Why Spider-Man could be portrayed as a mutant in the MCU

Marvel Studios' AVENGERS: INFINITY WARSpider-Man/Peter Parker (Tom Holland)Photo: Film Frame©Marvel Studios 2018
Marvel Studios' AVENGERS: INFINITY WARSpider-Man/Peter Parker (Tom Holland)Photo: Film Frame©Marvel Studios 2018 /

Could Spider-Man be considered a mutant in the Marvel Cinematic Universe, and could this pave the way for the arrival of the X-Men?

I know, I know – I’m preaching counter comic-culture to all the hardcore comic consumers out there that have that famous issue of Spider-Man saving Gwen on the cover hanging on their wall in a very expensive display case.

Granted, Spider-Man hasn’t yet been portrayed as a mutant in the Marvel Cinematic Universe. And yet, adapting him in a different fashion going forward could very well allow Marvel Studios to introduce the team that has eluded them for so long: The X-Men.

The rules of adapting and enhancing to fit your narrative

In order to fully understand this idea, we have to understand that adaptations from comic to film are just that: Adaptations.

Not everything follows the source material because there is a beautiful compromise that usually happens when it comes to adapting something. Some of the time, this can make it even better than the original origin. However, in comic book movies, it doesn’t always work because the ground work simply can’t be laid in the same way that a comic book could lay it.

Since we’re going to be talking about him anyway, let’s take Spider-Man as an example. If he is swinging from light poles by means of bio-organically secreting web from beneath his skin – governed on a kinetic metabolic energy system similar to how DC’s Flash utilizes his speed abilities – it works in a comic book. Why? We read it, relate to the facts, and then elements of disbelief are accepted… because its a comic book.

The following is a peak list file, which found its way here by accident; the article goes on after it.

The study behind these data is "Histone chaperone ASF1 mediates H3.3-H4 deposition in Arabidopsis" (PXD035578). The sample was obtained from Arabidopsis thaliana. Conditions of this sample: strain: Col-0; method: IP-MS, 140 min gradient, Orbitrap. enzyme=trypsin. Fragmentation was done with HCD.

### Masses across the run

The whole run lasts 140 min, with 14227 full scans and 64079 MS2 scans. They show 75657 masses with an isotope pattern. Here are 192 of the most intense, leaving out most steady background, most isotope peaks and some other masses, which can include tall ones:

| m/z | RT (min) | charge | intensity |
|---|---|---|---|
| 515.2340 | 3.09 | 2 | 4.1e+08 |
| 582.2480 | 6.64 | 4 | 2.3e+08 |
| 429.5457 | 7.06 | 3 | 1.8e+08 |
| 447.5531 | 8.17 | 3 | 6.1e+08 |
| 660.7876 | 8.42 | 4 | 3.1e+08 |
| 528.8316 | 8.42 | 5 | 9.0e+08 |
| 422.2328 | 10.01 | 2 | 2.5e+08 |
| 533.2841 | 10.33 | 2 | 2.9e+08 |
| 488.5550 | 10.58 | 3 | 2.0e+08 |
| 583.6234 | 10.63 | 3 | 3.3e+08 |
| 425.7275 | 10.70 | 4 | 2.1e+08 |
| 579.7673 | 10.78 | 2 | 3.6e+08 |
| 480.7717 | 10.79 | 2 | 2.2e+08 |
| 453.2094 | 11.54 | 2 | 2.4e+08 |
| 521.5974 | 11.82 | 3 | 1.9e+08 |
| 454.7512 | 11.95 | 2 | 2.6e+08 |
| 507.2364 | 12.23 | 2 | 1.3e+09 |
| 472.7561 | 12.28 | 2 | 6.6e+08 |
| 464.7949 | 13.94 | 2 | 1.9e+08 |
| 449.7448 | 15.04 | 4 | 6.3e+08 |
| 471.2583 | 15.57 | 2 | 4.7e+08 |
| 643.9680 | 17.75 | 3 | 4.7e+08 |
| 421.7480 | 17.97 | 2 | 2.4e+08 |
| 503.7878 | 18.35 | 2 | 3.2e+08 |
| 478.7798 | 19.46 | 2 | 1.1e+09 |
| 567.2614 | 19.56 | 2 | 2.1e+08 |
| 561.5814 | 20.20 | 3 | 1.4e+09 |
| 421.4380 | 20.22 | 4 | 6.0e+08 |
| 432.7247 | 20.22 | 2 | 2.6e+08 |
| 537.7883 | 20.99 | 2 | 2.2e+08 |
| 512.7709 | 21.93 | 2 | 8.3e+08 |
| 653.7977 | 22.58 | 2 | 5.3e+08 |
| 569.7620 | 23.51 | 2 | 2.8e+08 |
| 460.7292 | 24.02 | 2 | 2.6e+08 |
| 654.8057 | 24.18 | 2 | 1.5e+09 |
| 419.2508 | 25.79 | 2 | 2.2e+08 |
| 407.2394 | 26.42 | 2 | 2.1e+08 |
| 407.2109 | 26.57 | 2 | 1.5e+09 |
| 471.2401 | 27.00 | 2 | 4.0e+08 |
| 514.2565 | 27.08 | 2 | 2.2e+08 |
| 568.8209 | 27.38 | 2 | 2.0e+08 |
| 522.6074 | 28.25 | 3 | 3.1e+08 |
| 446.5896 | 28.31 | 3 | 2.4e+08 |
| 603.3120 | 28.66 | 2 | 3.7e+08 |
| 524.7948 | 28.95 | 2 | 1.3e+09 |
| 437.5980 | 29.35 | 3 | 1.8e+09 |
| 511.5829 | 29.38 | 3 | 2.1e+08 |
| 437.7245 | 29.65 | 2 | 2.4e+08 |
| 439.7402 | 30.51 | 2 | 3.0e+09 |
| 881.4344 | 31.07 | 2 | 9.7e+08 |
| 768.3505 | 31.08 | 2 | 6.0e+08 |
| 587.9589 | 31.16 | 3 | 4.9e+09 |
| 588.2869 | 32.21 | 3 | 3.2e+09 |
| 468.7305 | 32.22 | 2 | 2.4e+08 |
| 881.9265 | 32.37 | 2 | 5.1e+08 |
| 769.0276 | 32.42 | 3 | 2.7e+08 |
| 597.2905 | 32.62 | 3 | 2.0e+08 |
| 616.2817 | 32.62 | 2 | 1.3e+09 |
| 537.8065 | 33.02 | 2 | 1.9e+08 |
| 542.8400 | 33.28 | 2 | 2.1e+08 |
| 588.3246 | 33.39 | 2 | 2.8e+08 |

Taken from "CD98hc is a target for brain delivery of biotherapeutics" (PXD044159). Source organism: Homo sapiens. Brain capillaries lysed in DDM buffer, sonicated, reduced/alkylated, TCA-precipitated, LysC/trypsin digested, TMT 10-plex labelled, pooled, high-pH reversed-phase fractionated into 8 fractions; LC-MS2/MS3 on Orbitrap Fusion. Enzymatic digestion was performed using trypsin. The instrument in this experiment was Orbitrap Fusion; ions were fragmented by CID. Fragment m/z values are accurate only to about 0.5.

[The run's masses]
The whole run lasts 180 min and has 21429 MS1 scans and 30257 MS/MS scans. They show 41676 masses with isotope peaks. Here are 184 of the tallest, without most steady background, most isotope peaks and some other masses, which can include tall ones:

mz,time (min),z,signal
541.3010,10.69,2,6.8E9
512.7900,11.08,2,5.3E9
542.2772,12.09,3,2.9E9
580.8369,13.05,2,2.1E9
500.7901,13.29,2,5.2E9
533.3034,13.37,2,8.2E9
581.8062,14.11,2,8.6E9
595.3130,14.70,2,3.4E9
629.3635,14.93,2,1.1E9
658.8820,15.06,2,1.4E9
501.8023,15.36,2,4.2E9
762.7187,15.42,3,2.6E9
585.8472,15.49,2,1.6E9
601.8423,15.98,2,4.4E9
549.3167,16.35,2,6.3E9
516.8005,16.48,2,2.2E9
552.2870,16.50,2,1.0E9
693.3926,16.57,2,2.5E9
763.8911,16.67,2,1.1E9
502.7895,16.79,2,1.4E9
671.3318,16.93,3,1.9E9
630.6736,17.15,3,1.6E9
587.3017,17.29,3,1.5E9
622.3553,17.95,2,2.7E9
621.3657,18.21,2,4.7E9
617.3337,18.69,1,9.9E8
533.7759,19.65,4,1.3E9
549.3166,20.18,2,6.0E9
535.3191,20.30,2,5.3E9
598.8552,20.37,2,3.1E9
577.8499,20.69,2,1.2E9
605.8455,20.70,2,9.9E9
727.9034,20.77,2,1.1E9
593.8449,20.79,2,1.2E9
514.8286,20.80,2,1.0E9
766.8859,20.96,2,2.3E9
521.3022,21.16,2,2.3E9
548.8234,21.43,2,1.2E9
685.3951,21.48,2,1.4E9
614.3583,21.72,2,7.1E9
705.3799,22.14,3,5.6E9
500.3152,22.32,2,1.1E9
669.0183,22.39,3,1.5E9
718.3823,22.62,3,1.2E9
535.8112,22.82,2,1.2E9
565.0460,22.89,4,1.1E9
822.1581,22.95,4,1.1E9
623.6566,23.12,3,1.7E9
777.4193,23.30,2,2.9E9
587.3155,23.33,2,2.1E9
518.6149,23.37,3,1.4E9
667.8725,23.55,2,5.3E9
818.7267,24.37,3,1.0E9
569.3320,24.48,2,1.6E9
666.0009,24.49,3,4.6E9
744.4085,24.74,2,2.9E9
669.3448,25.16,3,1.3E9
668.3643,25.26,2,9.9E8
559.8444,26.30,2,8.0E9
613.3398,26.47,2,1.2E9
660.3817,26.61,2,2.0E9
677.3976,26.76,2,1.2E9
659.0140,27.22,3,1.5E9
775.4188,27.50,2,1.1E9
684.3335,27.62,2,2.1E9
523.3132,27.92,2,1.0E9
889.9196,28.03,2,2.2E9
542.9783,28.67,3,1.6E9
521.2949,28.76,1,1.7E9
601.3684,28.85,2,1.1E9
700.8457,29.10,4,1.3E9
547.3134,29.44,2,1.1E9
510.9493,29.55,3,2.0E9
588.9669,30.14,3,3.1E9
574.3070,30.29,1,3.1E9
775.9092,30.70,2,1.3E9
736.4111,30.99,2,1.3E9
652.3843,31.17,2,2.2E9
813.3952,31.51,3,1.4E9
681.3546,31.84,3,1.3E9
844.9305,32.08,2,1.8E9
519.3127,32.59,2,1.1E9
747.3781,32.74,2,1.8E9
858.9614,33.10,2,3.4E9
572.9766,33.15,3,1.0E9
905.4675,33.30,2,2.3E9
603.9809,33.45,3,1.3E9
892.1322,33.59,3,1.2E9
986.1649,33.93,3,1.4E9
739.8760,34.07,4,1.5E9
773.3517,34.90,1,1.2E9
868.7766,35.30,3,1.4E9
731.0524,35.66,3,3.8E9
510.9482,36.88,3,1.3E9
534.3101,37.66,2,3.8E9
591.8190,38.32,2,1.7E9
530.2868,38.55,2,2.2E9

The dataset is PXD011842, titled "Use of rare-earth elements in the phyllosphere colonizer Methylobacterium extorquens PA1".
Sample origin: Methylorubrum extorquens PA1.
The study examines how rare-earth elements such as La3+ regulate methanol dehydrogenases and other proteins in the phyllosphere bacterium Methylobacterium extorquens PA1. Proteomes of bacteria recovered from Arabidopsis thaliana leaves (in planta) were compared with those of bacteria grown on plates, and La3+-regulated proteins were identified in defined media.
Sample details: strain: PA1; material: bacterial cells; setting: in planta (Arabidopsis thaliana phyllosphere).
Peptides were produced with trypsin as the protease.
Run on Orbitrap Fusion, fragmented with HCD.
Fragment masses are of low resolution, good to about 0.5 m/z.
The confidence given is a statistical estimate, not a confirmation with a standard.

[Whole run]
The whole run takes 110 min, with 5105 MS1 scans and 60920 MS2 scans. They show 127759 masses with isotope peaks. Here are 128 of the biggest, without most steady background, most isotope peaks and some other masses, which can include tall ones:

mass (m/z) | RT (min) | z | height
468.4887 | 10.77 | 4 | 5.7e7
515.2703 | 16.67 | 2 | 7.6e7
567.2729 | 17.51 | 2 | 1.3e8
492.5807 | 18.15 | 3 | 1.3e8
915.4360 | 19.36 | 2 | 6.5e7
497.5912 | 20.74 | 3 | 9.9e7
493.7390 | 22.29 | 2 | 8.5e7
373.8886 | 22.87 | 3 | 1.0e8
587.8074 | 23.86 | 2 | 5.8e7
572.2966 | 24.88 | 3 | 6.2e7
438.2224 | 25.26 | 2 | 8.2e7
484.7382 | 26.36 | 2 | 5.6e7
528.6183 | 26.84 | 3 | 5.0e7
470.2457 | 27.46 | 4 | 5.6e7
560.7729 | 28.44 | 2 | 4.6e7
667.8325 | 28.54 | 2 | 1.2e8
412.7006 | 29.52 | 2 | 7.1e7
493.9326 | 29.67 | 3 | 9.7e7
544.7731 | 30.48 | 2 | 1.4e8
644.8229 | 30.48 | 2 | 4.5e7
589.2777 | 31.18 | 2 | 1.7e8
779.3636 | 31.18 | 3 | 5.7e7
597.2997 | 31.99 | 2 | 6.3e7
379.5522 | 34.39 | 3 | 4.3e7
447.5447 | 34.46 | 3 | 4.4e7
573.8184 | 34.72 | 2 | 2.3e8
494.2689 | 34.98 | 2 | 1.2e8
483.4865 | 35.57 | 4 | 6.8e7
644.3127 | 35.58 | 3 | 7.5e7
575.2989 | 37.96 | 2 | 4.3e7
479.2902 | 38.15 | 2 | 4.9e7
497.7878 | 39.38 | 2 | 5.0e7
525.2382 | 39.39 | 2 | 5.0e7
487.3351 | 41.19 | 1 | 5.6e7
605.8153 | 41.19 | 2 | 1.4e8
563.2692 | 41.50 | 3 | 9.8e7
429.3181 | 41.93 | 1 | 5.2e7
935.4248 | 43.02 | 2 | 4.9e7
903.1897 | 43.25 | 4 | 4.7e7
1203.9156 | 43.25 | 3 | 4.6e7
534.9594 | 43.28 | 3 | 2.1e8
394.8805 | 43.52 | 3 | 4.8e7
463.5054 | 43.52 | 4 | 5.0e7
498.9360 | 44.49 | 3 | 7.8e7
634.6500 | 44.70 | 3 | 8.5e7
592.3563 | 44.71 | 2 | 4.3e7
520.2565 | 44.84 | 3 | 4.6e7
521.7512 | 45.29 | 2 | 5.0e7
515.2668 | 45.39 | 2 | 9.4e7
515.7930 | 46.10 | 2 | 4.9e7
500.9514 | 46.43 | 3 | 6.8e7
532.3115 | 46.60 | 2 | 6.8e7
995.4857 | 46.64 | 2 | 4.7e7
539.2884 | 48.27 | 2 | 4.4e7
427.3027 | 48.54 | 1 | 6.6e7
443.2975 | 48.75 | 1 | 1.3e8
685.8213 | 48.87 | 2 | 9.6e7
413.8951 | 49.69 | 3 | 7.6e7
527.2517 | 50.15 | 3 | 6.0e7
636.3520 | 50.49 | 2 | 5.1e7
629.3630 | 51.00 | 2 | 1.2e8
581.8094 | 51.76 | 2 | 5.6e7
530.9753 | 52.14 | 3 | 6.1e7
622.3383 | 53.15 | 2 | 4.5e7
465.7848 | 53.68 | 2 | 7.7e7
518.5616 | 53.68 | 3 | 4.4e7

Now, go watch Tobey Maguire swing off buildings with webs coming out of his wrists in Sam Raimi’s live-action Spider-Man films. It’s harder to process because the adaptation didn’t follow the rule of disbelief to realistic expectations (or at least didn’t have the time to). This is literally used in the creation of comics all the time. This means you provide enough relative facts grounded to our world so that the elements of disbelief are automatically accepted by the audience because now your consumer can see how that would be possible.

There has been an abundance of debate over whether organic web-shooting versus web-shooter technology should be used in Spider-Man adaptations over the years for simple reasons like logic and whether or not it makes sense to the world they’re set in. But that’s just one of the examples of the debate that the adaptations of Spider-Man’s biology have caused over the years. And even though many felt it didn’t work all that well in terms of logic, the point is that it could work much better in a world as already outlandish as the MCU.

Could Spider-Man’s origins be key to him being a mutant?

Now that we have got that out of the way. The miracle of Tom Holland’s Spider-Man being in the MCU can’t be more praised. Even so, it is a small win for the MCU compared to what it could lead to – an endless array of possibilities including Secret Wars, The Khang Invasion, and Civil War II. But let’s not forget how amazing it would be to have The Avengers vs. the X Men.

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Before all that can be established, however, small things have to happen first to lay the ground work. Those small things may involve Spider-Man or at least they could. Think about it: What if Spidey wasn’t just some accidental Captain America by-product? What if he was created as all mutants in the comics were? What if Peter had a mutation all along and, like Wolverine, got the biological push he needed to become the natural or unnatural hero he was always meant to be?